Ms. Bradley said what makes her firm proud about the committee is “the universal interest and participation we have had since our inception. While we are a relatively new committee, we are confident that drawing on the talents and perspectives of the women at Pashman Stein will benefit our firm and our profession.”
In reflecting on the impact of the culture at the firm, Ms. deGruy said, “I am most proud of our women, the connection we share, the support fostered by the firm, and the culture we have created. Not only do we have initiatives that focus on boosting professional skills, leadership, mentoring and business development, we also help support each other. For example, when our women return from family leave, we help support them by delivering dinner to them during the transition back to the office. We also focus on developing policies such as the milk stork program which makes it easier for nursing moms to travel for business, and our recent addition of fertility and adoption benefits for the Bradley family.”
Women in professional services will continue to push for more leadership and management positions, equal pay standards, and board seats. NAWL reports that progress in law firms is slow; in the past ten years, the number of female equity partners at top law firms has barely increased, with few women earning as much as men or gaining upper management positions.
Susan C. Freeman, Senior Vice President of Marketing & Business Development at Jaffe, who trains lawyers to communicate effectively to develop relationships that result in new business, points to the fact that for men, communication is a way to negotiate power, seek wins, avoid failure and offer advice, but for women, it is a way to grow closer, seek understanding and find equality.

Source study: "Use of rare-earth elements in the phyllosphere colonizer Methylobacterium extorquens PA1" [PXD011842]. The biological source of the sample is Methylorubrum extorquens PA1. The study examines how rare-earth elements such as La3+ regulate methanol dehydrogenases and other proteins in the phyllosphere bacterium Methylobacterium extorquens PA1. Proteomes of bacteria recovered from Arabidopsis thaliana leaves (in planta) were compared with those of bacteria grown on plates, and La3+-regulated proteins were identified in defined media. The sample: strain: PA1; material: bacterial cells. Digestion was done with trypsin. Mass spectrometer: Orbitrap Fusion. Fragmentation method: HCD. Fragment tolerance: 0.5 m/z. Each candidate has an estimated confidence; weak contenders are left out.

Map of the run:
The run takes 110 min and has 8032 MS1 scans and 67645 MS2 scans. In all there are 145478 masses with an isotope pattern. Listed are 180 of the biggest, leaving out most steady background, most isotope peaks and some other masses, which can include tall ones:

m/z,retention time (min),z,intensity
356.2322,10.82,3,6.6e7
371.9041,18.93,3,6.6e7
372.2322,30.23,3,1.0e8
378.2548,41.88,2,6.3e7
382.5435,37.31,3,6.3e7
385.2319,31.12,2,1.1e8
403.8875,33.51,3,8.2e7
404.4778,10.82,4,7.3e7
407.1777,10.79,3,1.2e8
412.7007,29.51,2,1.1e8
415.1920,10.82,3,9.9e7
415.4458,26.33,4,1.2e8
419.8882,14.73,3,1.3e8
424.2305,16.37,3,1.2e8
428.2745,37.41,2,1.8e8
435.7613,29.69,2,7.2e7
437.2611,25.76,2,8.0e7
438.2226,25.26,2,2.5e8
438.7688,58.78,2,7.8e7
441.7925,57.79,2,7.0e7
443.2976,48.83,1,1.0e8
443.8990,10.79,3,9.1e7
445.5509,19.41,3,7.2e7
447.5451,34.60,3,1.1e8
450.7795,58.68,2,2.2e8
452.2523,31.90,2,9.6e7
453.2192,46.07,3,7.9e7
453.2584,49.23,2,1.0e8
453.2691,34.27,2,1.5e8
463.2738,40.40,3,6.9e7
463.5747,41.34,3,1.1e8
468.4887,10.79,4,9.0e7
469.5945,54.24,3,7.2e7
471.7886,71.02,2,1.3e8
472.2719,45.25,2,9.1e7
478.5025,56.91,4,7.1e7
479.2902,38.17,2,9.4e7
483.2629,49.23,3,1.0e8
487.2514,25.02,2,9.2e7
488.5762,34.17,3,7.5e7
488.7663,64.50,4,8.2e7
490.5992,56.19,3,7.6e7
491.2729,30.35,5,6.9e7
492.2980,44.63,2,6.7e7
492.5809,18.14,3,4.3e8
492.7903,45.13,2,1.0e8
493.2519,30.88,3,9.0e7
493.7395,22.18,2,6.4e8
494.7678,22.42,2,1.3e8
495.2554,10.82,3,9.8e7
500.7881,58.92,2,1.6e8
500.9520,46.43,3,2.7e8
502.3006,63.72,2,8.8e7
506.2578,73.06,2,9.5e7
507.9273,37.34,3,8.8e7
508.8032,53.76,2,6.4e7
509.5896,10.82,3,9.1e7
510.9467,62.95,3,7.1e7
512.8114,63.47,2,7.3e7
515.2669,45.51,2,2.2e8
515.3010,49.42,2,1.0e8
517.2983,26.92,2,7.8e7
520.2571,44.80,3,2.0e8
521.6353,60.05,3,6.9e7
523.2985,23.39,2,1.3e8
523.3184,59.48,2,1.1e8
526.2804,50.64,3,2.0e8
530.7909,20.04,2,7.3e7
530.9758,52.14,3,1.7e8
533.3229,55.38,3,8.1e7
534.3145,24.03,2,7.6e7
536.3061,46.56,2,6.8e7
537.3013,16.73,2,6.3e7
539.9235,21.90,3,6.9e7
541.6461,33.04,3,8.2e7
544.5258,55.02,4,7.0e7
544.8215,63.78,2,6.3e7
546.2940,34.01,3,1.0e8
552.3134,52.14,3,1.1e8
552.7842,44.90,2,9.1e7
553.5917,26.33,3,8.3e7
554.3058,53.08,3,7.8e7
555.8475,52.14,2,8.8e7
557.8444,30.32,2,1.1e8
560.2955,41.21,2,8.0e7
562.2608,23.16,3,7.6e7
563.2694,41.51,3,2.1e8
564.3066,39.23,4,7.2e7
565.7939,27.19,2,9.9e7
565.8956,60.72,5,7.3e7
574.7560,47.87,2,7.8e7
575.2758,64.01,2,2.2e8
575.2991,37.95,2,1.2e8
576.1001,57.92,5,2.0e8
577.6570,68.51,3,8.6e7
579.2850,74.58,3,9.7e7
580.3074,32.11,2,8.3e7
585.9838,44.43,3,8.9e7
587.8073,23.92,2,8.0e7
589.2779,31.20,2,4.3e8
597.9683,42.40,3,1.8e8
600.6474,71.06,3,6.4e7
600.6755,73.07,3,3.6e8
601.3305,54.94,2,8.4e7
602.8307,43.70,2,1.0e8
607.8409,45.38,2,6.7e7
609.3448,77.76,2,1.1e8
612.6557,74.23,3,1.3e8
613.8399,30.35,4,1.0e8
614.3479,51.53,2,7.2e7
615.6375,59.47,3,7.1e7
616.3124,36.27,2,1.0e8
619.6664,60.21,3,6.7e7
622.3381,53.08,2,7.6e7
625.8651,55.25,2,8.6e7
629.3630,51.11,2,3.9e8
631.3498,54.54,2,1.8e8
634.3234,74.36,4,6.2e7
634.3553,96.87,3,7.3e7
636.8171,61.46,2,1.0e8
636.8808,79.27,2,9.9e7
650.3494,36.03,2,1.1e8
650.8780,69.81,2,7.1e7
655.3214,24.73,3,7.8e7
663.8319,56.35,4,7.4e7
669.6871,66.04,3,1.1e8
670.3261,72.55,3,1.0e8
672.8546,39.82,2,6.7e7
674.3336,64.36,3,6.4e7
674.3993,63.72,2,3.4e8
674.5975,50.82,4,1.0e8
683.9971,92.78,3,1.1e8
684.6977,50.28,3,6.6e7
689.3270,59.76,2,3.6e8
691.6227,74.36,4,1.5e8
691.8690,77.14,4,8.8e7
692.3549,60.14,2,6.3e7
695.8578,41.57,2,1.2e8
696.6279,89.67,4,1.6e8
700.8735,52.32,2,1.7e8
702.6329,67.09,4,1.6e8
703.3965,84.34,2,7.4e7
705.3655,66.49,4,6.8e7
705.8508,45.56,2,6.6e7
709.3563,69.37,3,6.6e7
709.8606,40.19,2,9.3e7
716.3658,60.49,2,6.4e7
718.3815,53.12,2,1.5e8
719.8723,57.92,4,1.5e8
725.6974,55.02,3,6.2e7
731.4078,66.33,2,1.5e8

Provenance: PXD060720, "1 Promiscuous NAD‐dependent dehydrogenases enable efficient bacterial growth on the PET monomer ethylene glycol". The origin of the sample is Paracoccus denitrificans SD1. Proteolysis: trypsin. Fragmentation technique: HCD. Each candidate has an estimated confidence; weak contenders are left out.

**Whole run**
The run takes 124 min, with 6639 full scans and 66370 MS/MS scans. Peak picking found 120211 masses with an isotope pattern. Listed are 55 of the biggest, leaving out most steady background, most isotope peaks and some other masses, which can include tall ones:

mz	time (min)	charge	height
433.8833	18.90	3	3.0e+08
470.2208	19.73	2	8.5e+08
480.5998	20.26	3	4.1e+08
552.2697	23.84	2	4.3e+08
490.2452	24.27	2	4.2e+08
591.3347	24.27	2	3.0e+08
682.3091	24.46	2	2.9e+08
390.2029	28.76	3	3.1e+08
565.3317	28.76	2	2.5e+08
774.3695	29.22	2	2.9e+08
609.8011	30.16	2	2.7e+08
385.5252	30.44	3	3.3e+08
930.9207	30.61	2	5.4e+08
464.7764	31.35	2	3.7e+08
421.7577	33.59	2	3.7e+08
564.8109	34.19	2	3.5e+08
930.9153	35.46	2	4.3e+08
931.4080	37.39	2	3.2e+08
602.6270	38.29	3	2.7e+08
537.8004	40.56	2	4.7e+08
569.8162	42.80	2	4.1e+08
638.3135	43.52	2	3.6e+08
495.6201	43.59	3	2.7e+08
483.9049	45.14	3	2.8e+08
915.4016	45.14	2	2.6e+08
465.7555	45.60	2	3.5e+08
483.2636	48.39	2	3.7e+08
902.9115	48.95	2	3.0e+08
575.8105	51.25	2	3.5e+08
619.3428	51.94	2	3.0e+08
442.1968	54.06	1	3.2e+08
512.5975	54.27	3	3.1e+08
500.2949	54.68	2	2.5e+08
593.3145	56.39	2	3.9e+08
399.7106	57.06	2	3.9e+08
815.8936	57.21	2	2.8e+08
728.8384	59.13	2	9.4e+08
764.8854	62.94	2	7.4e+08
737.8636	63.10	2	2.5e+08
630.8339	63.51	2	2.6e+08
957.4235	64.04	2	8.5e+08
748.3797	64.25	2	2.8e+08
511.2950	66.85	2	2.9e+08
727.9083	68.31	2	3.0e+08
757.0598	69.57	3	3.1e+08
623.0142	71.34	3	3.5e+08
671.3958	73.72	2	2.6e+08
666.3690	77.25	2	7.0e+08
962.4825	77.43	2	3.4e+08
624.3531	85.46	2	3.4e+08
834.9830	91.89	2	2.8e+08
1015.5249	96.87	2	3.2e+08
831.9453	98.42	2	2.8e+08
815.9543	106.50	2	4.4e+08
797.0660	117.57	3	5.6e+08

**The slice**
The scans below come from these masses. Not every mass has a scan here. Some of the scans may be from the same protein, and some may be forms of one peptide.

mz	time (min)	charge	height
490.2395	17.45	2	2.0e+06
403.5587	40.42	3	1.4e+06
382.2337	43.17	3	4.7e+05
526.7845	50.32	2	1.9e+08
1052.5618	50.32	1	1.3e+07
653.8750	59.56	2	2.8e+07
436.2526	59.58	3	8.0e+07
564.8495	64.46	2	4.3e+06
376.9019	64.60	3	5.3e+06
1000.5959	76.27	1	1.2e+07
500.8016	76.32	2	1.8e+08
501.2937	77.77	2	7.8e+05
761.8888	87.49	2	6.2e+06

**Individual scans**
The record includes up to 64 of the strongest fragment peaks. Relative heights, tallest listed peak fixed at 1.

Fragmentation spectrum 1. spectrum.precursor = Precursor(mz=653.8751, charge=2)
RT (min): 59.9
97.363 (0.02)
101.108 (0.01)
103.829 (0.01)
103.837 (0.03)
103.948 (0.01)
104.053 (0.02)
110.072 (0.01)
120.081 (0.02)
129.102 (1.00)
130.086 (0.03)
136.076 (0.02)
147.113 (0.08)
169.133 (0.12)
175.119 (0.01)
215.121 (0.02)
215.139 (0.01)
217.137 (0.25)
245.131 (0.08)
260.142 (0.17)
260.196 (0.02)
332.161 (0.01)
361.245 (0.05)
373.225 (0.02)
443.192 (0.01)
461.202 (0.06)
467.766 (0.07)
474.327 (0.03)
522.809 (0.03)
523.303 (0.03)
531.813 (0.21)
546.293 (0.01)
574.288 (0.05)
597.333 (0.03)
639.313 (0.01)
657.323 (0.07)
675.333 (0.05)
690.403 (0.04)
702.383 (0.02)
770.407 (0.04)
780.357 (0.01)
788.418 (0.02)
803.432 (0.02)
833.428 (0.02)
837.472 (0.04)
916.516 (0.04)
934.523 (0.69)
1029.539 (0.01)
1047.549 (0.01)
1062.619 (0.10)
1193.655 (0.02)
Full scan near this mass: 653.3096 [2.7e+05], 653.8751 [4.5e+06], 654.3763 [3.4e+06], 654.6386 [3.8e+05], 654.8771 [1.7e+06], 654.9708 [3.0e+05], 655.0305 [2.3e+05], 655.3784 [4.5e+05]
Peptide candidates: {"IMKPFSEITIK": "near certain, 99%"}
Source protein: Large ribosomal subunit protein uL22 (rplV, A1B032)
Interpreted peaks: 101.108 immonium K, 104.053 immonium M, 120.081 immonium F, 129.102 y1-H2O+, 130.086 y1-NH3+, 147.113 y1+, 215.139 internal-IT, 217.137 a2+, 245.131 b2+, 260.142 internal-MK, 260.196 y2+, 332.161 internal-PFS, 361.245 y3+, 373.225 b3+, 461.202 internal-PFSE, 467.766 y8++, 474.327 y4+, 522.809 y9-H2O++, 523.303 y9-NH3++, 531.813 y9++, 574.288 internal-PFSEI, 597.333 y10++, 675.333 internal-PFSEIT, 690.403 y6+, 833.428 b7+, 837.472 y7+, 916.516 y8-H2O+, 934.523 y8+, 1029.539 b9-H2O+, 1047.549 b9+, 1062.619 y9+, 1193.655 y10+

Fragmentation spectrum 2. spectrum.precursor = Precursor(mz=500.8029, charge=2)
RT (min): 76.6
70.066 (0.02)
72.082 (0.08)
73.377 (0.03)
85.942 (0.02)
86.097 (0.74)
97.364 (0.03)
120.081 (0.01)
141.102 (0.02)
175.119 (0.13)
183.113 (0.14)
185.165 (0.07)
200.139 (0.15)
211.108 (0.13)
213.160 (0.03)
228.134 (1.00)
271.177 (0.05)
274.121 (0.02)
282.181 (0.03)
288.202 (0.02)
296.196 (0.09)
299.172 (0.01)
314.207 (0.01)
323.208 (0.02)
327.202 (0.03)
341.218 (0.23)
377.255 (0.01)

“By understanding the differences in communication styles between men and women, we can focus on equality and go beyond just diversity and inclusion — the center of our attention for so long,” said Ms. Freeman. “All too often, the most commonly held gender stereotypes get in the way of women’s success in the workplace. Equity is the next big thing and firms focused on women’s leadership initiatives are taking the first step in the right direction.”
Law firms that support and encourage women lawyers through initiatives like these described here deliver better workplace environments with improved leave policies and flexible work arrangements, leading to greater job satisfaction as well as new business opportunities. As general counsel increasingly require women and diverse legal teams, it’s high time for firms of all sizes to provide forums for women lawyers to have a voice, and know how to use it.
Vivian Hood is CEO/Owner, Public Relations, of Jaffe, and a member of this newsletter’s Board of Editors. Contact her at firstname.lastname@example.org.
This article originally appeared in ALM's December 2018 issue of Marketing the Law Firm.